Spokes!

I had already blamed that ped the other day for the loose spokes on my back wheel when I had to brake sharply to avoid hitting said ped resulting with the back wheel going 180 degrees in the air and thankfully coming back down again.

Tonights commute was hard and slow and the bike was a bit wobbly on the front....Stopped at Leyton Green lights and found it seems quite a few spokes loose,doing nothing....I must say I am a bit shocked.Luckily the fixie isn't far away and is something to fall back on if this goes tits up.Must say I am shocked though and am presently tightening the spokes up.I really don't know what has bought this on.

Hope I can do this ok or it's the spare tommorow...any tips?
 
If you've got a spoke tool its not too hard, only thing you've got to watch out for IMO is that when you tighten a spoke it may pull the rim towards it.

I think its anticlockwise to tighten but check I always have to.

Just check bicycletutor.com

Spoke nipples have a regular right-hand thread, but that while you’re truing a wheel, you will be looking at the nipple upside-down, so you have to turn the spoke wrench clockwise to loosen and counter-clockwise to tighten.
 

Trumpettom001

Well-Known Member
if you look down upon the wheel from the top, then it's clockwise to tighten the spoke... if you're in a wheel jig, chances are that the indicator is at the bottom of the wheel, so the direction will be reversed...
 
OP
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hackbike 666

Guest
HLaB said:
You don't need a wheel jig (truing stand) unless you are wanting to be very precise/ wheel building. Upside down in the forks will do.
Yeah more success that way...back wheel not to bad but the front wheel is a state.

Oh yeah im not blaming the ped anymore.:becool:
 

Moodyman

Guru
Upside down in the forks will do

I've always considered this a roadside / emergency solution.

A cheap truing stand (£30 ish), allows near-perfect true - within a fraction of mms. Takes a lot of patience to true a wobbly wheel, but if done correctly is less likely to go out of true again.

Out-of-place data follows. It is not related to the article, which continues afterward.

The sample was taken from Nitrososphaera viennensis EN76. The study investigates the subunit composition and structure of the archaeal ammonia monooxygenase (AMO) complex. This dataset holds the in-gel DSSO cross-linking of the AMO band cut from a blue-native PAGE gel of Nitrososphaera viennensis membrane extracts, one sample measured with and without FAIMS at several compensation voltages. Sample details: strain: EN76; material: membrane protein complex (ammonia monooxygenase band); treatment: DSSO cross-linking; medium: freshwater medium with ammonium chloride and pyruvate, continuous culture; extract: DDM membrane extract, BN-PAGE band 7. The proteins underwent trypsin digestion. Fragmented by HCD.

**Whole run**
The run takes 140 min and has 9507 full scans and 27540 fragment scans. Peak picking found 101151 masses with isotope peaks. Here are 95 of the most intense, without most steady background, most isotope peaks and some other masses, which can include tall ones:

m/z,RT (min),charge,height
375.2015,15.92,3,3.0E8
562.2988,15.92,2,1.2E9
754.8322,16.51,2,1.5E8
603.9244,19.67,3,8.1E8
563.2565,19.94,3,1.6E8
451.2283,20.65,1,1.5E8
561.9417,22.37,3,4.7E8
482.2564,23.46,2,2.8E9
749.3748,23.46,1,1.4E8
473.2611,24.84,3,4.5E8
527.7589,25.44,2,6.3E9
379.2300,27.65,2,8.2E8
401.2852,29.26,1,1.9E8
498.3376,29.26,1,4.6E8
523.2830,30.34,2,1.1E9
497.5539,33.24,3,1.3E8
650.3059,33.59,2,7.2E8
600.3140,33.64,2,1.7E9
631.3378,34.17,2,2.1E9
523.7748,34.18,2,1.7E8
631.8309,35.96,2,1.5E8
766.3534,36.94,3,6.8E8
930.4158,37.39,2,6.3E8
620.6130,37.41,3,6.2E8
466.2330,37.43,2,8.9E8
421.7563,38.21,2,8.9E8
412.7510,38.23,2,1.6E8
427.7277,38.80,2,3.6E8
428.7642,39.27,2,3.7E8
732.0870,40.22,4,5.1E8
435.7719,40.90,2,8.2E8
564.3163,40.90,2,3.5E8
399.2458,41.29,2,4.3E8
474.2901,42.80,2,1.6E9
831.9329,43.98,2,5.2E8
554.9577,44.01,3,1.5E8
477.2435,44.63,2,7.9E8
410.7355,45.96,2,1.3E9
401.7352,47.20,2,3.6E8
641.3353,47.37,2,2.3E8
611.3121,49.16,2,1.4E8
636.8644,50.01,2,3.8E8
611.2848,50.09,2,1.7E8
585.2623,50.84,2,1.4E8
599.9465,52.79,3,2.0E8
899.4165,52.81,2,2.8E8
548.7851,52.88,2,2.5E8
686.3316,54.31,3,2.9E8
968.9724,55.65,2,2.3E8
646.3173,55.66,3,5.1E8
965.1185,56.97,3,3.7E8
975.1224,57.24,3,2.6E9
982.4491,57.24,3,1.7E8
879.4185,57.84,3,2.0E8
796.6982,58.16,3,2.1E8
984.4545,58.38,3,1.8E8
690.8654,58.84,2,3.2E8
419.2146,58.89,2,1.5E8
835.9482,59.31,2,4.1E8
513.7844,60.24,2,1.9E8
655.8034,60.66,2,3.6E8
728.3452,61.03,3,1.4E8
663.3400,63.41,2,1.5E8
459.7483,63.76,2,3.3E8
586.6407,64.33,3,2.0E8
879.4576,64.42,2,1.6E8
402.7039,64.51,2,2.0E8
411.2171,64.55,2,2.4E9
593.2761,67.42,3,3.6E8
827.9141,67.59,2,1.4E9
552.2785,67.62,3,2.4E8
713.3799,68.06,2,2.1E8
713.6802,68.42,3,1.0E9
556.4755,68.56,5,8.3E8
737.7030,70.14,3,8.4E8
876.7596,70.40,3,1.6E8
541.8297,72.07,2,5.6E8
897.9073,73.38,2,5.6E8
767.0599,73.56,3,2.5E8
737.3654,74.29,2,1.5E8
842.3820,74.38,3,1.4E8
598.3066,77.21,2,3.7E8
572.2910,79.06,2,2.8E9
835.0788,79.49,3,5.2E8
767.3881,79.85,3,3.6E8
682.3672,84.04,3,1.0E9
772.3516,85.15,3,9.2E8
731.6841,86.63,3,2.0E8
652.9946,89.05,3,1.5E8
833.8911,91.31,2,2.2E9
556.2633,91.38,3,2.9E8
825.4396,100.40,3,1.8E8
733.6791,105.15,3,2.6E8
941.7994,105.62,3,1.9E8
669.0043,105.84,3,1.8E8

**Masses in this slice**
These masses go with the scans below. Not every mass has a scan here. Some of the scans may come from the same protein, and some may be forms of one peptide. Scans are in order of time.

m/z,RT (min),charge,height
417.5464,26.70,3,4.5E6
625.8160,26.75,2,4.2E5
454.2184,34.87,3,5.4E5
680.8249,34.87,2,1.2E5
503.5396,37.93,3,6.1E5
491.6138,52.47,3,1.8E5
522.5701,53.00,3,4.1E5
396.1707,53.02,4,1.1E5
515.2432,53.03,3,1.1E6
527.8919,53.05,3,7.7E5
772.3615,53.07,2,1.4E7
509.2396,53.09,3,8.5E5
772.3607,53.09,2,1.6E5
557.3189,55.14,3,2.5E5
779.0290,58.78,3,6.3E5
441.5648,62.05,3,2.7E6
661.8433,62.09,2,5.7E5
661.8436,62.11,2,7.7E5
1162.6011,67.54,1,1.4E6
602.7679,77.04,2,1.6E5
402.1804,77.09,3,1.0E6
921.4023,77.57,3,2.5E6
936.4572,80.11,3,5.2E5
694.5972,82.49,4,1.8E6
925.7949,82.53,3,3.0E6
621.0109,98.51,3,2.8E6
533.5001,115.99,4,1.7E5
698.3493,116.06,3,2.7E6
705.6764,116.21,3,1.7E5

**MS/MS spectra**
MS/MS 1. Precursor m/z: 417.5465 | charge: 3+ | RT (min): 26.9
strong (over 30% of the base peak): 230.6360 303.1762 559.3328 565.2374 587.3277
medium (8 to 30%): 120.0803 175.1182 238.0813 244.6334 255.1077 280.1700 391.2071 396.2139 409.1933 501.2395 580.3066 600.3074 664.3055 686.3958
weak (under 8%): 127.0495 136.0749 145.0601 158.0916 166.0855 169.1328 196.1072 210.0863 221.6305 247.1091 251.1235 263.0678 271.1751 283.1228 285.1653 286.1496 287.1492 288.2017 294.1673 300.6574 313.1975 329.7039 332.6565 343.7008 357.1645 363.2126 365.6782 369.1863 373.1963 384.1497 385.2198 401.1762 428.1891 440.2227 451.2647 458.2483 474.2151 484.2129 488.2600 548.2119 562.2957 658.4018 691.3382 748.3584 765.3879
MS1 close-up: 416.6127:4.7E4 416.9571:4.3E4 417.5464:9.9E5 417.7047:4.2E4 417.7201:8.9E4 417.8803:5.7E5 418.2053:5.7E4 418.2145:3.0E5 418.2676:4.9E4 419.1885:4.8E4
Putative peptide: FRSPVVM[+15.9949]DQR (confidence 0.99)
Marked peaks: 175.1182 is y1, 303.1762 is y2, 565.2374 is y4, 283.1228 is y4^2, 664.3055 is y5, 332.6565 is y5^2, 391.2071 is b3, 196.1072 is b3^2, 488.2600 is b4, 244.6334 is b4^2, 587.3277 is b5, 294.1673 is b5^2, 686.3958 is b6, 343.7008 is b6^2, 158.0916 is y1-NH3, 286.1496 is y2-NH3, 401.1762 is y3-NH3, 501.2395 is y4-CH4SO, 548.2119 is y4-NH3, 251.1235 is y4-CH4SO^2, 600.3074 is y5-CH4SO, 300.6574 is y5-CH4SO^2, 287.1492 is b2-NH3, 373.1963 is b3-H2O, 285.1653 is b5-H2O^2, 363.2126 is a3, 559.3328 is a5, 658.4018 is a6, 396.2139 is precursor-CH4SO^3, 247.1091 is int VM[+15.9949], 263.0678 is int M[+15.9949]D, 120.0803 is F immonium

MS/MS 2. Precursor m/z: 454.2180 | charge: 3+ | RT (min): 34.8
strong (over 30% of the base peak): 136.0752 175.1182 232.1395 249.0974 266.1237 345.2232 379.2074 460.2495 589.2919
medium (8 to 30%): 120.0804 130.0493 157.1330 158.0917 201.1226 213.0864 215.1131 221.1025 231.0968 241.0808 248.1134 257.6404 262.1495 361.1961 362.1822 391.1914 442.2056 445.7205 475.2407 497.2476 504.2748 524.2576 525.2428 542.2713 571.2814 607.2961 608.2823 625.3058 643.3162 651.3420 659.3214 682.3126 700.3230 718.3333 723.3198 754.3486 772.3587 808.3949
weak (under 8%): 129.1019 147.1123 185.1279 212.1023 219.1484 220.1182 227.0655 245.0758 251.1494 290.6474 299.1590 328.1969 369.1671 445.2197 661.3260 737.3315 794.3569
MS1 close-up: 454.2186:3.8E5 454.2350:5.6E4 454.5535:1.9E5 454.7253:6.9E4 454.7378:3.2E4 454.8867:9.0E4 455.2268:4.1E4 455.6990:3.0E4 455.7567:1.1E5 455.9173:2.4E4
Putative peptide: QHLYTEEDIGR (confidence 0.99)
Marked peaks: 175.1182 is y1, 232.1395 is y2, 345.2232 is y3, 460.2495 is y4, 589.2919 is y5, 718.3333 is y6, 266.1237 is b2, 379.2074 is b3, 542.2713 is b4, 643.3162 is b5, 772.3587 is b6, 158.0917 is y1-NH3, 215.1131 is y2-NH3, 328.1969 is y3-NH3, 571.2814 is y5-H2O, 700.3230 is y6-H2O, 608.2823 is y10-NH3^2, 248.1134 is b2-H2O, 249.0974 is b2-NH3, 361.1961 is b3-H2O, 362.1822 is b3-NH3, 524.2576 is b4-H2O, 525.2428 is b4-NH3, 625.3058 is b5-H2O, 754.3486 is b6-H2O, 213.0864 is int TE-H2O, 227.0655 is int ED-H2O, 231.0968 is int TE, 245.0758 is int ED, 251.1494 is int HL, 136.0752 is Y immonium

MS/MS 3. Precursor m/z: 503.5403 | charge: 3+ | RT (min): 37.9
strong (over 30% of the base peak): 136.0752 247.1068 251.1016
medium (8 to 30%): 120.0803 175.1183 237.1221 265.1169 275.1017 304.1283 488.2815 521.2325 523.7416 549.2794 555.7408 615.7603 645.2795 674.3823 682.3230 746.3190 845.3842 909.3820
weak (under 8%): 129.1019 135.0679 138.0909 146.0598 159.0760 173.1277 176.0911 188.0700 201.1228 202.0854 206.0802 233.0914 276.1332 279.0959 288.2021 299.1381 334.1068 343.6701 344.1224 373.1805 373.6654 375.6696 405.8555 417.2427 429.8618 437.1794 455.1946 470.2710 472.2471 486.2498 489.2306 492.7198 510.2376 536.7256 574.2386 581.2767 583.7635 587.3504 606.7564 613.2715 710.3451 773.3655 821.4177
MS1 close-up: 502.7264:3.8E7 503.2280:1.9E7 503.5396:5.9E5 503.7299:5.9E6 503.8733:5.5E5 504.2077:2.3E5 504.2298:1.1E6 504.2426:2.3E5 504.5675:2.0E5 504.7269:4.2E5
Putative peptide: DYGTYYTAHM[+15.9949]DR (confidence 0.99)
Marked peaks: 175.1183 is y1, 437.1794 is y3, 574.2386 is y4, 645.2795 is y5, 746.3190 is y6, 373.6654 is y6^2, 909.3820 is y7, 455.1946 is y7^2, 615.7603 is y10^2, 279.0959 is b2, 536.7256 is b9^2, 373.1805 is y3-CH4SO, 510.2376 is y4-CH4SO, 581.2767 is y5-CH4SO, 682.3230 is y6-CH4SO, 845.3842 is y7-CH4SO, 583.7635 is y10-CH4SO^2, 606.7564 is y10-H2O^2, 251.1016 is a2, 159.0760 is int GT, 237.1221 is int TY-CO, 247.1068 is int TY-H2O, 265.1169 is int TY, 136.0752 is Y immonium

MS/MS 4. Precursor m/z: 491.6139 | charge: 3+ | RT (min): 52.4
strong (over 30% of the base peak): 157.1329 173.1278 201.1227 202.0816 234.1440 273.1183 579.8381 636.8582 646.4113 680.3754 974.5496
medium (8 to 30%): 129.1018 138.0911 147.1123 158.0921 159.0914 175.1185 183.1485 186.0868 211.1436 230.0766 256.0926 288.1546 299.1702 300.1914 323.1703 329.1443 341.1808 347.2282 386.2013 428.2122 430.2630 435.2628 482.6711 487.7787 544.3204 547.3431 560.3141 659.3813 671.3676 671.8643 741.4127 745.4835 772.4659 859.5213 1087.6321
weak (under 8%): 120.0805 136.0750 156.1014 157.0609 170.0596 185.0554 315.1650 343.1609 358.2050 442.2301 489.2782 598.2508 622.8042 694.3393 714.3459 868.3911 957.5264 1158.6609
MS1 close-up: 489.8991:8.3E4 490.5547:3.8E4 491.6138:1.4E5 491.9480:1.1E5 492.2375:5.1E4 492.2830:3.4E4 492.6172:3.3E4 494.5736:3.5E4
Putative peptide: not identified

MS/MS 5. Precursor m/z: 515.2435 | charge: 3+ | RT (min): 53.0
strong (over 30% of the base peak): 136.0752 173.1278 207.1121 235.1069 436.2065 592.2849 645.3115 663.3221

Using the rim brakes as a guide, will mean that they're out of true quickly as you don't get the near-perfect true in the first place.
 
Moodyman said:
Upside down in the forks will do

I've always considered this a roadside / emergency solution.

A cheap truing stand (£30 ish), allows near-perfect true - within a fraction of mms. Takes a lot of patience to true a wobbly wheel, but if done correctly is less likely to go out of true again.

Using the rim brakes as a guide, will mean that they're out of true quickly as you don't get the near-perfect true in the first place.
OT where can you get a £30 truing stand these days? I looked at a few last year and they'd all went up to cira £70 at the cheapest, maybe I was looking in the wrong place.
 
OP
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hackbike 666

Guest
I managed to get some sort of sanity to my wheels and made it into work and my new fixie has put in an appearance. :-)
 

downfader

extimus uero philosophus
Location
'ampsheeeer
I have adjusted spokes a few times. I know realistically you should be looking for a tension, and plucking the spokes will make a certain sound whe the tension is right or near.

Though if you're correcting a slight buckle that plucking sound goes out the window. :biggrin:
 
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